“Should we compare the Index results with the Image Observatory 2020 we see that there is a dominant position between our citizens that Albania is a friend or the relationship is positive. However, there is also a fifth of the population that says Albania is an enemy with hidden intentions, insidious, bad or incorrect, and the relationship between the two countries is negative,” said Director Andrea Stojkovski
By Genc Mlloja
Senior Diplomatic Editor
“Facing Stable Democracies or Taking a Path with Inconsistent Trajectory” is a report from the research for the International Impact Index for 2019 and represents the countries and their international presence in the Republic of North Macedonia. Albanian Daily News had a lengthy conversation with the Executive Director of the Prespa Institute, Andrea Stojkovski, co-author of the research together with Diana Zupanoska, Senior Researcher at PRESPA Institute, Goran Lazarov, Research Fellow of PRESPA Institute, and professor Dragan Tevdovski, PhD. Project Econometrist. “Our study helps us establish the actual presence of 24 countries in North Macedonia,” said Professor Stojkovski, coordinator of the work, which includes also detailed findings related to Albania’s presence in North Macedonia.
“There is a lot of potential for the future relations of the two countries and huge space for improvement,” said the Director of the Executive Director of the Prespa Institute, Andrea Stojkovski, in the following interview:
– The report on the International Impact Index 2019 measuring the foreign presence in North Macedonia entitled “Facing Stable Democracies or Taking a Path with Inconsistent Trajectory” has recently been published being financed by USAID and implemented by the PRESPA Institute. As co-author and coordinator of the work, please, could you share with ADN’s readers some of the main topics of the study, and its target?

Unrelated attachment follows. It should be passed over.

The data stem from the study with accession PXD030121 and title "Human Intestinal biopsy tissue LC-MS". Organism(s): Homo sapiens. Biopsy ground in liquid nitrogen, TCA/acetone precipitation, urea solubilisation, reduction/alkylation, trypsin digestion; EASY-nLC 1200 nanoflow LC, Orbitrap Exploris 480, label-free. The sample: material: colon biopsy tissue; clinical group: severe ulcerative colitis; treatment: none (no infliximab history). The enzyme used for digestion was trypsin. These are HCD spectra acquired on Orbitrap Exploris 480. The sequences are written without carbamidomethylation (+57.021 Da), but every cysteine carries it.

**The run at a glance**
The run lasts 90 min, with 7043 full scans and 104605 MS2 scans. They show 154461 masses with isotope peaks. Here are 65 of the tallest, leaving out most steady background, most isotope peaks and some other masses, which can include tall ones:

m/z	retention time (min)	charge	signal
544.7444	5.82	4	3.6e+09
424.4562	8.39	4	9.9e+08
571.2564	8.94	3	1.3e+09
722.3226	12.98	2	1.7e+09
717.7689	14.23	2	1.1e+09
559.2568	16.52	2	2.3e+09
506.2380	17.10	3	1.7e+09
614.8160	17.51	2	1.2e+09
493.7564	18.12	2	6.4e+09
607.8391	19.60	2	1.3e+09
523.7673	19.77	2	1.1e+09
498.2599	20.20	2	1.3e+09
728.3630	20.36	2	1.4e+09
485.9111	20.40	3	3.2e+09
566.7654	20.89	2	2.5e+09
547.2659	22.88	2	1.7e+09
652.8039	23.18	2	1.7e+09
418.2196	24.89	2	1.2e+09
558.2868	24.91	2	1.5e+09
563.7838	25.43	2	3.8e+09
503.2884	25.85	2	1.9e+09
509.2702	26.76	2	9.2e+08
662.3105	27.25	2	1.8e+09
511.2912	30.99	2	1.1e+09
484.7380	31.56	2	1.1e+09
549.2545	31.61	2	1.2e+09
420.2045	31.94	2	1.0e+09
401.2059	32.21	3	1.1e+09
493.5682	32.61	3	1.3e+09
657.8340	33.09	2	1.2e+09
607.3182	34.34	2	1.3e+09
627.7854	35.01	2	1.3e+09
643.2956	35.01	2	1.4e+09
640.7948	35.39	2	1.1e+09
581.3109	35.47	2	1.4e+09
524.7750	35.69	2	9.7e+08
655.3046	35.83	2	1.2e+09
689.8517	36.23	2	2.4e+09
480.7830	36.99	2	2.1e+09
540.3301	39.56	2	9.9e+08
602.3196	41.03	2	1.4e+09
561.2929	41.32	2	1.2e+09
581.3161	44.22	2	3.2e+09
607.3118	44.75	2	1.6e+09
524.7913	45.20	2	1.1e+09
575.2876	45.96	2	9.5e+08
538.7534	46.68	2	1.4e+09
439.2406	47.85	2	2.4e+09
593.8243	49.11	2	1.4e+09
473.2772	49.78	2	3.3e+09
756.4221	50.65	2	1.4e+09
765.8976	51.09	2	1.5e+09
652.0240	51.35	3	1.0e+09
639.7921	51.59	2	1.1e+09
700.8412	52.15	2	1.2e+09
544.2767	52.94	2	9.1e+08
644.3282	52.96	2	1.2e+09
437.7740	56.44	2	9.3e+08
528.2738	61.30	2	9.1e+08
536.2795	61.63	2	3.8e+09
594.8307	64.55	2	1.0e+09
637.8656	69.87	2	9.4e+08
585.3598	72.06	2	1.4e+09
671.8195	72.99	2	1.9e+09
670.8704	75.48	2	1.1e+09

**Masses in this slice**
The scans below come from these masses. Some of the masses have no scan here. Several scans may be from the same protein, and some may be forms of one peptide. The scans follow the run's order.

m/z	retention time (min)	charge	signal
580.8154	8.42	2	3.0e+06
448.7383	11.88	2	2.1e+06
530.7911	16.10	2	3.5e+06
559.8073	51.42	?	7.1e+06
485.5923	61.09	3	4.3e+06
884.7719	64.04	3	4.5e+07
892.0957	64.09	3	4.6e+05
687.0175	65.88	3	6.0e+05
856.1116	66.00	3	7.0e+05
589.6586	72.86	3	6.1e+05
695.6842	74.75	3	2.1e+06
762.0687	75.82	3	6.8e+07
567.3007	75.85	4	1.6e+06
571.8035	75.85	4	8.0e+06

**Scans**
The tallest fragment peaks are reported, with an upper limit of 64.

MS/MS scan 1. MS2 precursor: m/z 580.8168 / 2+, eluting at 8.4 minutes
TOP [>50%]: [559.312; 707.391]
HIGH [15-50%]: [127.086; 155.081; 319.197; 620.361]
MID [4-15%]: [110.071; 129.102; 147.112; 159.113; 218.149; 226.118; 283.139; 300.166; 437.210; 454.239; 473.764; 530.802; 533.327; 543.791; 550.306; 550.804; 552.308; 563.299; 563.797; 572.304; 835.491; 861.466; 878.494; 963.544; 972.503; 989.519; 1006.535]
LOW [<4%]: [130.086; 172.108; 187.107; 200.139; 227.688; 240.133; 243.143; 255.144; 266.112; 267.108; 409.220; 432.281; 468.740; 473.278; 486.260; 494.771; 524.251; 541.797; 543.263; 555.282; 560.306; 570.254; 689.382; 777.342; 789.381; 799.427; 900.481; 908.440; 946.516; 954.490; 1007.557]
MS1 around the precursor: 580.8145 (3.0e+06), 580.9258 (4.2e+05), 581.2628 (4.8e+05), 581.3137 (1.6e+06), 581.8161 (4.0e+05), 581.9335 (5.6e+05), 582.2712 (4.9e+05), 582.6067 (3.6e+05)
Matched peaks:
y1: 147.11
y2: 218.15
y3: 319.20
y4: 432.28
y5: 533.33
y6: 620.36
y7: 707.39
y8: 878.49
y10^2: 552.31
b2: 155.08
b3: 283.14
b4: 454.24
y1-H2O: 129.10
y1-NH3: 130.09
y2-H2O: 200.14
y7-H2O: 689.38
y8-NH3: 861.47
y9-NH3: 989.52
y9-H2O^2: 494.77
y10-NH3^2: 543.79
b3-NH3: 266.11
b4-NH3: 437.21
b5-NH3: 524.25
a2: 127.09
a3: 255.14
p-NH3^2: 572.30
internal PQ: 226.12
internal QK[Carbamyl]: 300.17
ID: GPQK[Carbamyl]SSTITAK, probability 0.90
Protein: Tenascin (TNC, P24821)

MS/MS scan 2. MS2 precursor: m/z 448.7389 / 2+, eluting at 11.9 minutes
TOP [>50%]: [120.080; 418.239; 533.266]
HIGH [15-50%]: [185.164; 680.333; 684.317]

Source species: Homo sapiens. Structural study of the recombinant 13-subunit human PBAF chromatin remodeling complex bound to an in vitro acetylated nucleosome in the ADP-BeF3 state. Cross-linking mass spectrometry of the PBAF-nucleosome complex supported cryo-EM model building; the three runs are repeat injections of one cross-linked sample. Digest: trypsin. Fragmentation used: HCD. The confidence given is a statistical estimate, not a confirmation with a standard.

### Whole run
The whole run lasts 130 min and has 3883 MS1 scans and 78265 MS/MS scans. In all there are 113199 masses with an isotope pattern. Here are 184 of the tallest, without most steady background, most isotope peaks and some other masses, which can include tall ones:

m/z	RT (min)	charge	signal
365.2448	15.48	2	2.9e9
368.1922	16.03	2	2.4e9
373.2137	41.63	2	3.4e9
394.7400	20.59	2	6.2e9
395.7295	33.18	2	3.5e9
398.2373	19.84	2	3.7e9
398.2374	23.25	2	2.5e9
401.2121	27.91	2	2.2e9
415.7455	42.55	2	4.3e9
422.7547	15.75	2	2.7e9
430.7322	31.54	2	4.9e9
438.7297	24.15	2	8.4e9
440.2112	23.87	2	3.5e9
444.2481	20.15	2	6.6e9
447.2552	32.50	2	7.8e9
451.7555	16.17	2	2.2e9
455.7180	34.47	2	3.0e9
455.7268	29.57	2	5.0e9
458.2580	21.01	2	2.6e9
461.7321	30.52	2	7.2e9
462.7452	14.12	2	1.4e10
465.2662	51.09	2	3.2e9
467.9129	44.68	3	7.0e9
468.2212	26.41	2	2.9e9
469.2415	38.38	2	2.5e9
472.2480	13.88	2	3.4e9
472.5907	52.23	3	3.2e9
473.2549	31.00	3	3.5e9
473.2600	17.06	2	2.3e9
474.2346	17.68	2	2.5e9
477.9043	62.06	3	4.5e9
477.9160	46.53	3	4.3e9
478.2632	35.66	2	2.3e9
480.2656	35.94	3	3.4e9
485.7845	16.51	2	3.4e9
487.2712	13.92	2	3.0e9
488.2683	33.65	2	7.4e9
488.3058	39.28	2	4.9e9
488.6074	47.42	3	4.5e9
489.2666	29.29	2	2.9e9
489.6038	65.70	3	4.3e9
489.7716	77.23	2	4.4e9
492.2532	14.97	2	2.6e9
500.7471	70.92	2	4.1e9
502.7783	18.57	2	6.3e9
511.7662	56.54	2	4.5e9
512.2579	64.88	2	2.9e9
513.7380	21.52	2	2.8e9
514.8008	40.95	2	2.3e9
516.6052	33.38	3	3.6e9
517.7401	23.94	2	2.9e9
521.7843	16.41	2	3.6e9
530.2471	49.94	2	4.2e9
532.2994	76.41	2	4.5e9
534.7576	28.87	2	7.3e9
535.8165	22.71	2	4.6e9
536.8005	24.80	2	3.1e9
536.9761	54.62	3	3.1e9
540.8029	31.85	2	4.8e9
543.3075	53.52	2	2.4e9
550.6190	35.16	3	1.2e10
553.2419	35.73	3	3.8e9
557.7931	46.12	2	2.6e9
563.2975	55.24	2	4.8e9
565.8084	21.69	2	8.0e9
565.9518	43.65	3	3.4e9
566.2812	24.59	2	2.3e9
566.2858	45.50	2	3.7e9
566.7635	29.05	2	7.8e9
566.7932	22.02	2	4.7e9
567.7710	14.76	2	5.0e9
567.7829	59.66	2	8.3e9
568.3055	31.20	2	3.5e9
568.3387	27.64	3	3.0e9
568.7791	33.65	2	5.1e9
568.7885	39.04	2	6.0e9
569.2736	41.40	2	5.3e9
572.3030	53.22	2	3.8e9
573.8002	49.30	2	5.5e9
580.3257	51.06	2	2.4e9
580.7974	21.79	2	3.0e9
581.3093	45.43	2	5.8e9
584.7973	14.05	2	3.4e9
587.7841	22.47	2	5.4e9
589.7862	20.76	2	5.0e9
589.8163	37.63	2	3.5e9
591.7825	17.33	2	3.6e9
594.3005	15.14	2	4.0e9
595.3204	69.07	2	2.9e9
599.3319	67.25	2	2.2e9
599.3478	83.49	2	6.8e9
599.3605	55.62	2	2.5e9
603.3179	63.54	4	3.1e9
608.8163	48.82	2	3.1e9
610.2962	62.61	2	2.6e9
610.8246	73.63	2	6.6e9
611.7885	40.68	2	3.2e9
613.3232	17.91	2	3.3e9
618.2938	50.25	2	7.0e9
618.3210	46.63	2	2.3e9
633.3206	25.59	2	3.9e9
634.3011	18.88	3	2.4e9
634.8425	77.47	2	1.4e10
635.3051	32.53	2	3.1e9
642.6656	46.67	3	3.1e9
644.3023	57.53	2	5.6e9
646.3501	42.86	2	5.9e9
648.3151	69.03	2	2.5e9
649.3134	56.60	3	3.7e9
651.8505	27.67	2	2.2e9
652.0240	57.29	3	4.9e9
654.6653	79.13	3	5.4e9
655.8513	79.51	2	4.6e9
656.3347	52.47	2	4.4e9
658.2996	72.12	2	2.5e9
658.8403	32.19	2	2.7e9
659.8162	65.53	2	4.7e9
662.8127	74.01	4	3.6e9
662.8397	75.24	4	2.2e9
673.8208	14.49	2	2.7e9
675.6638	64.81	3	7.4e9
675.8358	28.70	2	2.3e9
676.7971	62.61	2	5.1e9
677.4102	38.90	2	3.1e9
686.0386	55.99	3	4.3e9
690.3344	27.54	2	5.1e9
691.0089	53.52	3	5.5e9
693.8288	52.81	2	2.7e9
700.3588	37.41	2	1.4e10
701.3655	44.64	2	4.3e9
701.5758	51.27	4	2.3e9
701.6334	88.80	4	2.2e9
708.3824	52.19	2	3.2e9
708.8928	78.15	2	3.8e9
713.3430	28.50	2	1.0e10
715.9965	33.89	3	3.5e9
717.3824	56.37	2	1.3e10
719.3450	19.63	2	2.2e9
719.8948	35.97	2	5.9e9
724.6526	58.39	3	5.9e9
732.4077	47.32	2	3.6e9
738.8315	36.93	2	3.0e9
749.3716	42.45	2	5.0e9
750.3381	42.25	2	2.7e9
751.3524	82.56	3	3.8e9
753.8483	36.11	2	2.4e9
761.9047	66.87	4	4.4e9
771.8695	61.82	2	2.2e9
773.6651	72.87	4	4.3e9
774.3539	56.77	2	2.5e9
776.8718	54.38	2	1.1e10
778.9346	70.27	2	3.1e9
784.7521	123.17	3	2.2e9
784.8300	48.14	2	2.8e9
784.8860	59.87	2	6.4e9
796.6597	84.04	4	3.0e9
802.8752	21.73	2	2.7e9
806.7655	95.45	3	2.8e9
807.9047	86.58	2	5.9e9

– Some years ago, I ran into the Global Presence Index of the Elcano Royal Institute. It is a perfect study of the presence of more than 150 countries at the global level. At that time, my country was facing the problems of the captured state and going through the internal struggle to, yet another, freedom. It coincided with the hearing in the US Congress on the Budget for Foreign Affairs and Secretary Kerry’s remark that our region falls on the line of conflict. This was an interesting period and many political analysts were speaking of foreign influence and how much different countries are involved with what is happening to us.
The International Impact Index responds to the question “To what extent and in what form are countries present within the borders of North Macedonia?” It measures the presence of 24 countries in North Macedonia in Economic, Political and Soft Dimensions, through 20 variables and 47 indicators. The creation of the Index was done following closely the methodology of the Elcano Global Presence Index and the “Handbook on Constructing Composite Indicators – Methodology and User Guide” published by the OECD and the Joint Research Committee of the European Union. However, the complete research process was much more extensive. It included additional qualitative research with 47 interviews with experts in the field of Foreign Policy, International Relations, European Affairs, etc. This was followed by a survey on a representative sample. Both the interviews and the survey focused on Neighborly Relations, Economic Exchange, Political Relations and Cultural Cooperation. Finally, through the survey we also did research Stereotypes, Attitudes and Opinions about the 24 countries we observe under the Index.